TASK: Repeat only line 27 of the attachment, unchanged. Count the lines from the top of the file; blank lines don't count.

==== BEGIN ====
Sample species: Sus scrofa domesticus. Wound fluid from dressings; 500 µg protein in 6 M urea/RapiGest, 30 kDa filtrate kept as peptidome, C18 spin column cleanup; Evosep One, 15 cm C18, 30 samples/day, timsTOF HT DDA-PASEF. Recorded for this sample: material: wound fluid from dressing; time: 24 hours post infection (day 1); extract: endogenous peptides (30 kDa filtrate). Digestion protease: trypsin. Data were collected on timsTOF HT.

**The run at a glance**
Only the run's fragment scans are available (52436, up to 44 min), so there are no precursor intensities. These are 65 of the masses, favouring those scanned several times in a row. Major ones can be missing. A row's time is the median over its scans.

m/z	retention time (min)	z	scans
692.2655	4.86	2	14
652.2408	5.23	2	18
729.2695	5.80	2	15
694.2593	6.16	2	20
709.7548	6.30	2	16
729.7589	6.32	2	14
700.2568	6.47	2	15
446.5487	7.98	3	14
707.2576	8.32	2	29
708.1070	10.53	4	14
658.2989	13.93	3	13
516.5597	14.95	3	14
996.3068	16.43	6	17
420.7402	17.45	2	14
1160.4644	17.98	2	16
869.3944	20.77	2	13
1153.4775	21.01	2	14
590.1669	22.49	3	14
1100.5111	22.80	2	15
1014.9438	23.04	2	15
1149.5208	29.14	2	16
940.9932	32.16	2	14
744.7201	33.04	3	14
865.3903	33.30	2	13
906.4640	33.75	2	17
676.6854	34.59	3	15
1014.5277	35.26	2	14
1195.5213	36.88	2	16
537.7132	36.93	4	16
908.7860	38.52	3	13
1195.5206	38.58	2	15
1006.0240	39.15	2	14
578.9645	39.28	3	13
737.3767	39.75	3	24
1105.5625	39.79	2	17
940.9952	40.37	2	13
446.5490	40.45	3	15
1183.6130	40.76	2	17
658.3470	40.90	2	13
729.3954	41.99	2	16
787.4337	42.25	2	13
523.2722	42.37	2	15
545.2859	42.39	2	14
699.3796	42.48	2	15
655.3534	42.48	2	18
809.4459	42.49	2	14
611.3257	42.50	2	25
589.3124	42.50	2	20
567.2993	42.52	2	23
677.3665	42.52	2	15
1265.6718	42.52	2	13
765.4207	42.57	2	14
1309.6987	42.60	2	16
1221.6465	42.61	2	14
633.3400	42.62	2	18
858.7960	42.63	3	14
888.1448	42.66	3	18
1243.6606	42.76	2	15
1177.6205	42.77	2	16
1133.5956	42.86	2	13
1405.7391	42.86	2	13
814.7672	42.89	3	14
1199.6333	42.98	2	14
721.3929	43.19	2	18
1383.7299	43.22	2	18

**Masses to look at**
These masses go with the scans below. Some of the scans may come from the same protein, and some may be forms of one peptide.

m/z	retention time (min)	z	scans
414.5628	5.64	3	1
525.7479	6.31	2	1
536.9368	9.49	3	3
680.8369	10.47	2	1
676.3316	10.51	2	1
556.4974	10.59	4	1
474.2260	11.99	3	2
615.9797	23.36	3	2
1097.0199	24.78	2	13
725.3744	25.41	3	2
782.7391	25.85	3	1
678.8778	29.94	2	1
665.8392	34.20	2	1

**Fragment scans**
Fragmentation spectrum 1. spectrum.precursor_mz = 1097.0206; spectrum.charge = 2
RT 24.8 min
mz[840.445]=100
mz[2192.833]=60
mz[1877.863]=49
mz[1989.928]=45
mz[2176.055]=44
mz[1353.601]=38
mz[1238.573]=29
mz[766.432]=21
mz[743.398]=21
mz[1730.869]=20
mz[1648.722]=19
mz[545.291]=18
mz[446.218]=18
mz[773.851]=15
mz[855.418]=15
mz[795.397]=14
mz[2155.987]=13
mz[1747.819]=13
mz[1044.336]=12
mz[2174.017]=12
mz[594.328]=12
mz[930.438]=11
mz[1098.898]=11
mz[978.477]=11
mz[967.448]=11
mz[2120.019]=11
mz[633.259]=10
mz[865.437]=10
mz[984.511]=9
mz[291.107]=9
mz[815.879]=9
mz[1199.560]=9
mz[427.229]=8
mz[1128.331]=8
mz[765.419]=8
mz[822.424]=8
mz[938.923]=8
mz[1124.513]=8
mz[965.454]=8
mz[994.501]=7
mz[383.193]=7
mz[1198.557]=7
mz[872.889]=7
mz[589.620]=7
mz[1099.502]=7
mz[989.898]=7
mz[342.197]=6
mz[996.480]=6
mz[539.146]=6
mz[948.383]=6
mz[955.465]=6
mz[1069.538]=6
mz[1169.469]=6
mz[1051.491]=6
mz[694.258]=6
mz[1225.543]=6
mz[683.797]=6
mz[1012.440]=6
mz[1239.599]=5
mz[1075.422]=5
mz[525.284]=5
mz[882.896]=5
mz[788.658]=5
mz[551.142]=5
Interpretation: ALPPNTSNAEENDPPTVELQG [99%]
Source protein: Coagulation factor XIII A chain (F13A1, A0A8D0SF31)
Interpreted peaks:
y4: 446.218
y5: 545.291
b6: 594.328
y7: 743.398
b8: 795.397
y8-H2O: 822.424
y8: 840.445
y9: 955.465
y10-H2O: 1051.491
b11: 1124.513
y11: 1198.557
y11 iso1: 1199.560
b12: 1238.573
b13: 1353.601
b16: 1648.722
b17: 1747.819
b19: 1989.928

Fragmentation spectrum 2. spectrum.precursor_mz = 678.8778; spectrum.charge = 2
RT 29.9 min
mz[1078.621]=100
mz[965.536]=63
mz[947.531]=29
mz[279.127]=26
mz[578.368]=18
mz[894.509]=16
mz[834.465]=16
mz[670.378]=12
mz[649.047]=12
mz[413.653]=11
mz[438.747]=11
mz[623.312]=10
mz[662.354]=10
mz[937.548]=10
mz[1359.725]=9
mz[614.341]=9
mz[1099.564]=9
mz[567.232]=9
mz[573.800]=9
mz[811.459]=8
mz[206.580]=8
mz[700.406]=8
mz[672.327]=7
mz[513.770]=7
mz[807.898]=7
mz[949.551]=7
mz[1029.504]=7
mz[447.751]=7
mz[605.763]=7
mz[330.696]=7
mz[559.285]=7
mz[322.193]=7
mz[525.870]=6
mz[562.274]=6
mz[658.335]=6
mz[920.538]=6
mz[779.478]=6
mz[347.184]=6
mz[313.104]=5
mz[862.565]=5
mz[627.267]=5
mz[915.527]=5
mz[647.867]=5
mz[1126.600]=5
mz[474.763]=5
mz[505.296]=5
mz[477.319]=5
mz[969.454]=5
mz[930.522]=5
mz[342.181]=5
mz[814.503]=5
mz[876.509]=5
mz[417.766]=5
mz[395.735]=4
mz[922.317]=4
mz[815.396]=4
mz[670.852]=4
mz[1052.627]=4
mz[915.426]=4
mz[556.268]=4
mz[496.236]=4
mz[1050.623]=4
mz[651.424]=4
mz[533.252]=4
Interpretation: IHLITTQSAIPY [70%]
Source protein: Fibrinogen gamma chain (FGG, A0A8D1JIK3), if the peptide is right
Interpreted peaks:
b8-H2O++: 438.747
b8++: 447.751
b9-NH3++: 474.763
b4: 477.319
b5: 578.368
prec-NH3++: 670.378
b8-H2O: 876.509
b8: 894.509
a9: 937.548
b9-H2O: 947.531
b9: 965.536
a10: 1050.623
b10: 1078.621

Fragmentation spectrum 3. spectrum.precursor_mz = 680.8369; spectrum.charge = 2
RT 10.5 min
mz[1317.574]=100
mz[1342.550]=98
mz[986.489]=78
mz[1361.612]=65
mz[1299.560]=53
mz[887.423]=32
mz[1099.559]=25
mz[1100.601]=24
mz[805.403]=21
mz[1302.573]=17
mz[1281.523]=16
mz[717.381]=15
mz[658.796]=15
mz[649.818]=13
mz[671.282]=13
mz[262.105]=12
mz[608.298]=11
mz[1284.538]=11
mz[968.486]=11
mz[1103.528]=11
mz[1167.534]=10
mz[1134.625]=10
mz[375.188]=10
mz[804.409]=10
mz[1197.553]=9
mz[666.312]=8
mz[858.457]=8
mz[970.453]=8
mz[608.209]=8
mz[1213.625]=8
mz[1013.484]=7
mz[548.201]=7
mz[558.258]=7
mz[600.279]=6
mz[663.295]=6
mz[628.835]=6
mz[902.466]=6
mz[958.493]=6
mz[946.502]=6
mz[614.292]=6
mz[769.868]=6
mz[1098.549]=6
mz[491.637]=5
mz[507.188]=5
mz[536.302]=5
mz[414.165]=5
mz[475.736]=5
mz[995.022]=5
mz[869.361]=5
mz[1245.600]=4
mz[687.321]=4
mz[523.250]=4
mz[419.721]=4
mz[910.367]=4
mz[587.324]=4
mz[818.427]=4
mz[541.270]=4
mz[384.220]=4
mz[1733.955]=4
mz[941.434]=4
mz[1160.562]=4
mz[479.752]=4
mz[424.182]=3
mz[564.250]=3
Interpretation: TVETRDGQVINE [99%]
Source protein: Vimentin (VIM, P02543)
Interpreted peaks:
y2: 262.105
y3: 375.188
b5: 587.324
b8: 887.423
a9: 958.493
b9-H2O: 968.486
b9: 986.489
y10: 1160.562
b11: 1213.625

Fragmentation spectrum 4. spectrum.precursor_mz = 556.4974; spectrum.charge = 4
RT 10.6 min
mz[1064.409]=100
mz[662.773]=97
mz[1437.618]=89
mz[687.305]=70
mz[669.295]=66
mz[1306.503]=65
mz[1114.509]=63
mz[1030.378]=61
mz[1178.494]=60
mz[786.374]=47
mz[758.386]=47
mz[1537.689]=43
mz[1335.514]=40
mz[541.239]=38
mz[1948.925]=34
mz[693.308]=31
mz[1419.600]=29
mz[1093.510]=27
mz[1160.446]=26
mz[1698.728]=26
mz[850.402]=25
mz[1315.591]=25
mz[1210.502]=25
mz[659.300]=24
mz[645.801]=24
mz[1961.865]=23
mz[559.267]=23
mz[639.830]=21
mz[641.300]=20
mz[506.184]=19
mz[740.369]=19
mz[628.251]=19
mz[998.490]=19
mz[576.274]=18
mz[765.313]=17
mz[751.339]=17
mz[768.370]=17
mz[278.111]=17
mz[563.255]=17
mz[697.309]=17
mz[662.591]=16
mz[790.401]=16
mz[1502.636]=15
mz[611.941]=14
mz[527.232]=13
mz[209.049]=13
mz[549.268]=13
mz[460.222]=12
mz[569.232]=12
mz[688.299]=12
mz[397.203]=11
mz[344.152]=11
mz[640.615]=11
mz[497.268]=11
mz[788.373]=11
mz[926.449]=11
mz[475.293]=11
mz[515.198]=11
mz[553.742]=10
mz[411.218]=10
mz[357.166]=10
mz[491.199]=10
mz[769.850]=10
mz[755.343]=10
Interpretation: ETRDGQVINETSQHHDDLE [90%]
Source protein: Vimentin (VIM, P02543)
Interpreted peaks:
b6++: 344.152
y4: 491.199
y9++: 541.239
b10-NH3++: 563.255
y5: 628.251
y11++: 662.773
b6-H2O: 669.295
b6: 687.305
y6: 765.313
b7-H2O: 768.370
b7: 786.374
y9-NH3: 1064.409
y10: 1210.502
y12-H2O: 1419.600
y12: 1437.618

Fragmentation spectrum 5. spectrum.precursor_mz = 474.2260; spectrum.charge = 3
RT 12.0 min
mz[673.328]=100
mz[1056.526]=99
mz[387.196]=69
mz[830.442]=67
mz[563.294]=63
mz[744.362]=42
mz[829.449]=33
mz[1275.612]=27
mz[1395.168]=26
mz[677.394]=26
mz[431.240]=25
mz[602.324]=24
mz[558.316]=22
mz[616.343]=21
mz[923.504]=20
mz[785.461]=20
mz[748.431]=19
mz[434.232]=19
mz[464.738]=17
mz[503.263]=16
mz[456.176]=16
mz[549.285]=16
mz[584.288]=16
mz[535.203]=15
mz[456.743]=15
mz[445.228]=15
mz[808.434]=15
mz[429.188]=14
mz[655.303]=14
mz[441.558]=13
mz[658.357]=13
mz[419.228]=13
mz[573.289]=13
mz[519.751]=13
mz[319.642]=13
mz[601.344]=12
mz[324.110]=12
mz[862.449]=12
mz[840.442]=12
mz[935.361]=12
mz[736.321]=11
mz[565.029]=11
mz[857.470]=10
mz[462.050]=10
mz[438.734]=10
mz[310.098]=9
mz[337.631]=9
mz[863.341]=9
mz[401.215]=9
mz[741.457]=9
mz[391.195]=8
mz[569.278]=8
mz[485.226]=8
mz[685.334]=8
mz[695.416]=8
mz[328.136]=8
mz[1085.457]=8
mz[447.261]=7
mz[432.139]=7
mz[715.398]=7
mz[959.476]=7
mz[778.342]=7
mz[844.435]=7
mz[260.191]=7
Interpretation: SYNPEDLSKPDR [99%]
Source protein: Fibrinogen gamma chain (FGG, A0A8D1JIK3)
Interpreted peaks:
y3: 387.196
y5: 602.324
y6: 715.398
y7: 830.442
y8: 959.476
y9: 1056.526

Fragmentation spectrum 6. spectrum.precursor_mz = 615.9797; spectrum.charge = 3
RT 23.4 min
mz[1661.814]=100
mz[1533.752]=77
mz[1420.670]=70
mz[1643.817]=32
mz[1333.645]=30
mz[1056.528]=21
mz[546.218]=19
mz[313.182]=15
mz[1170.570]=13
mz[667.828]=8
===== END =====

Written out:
744.7201	33.04	3	14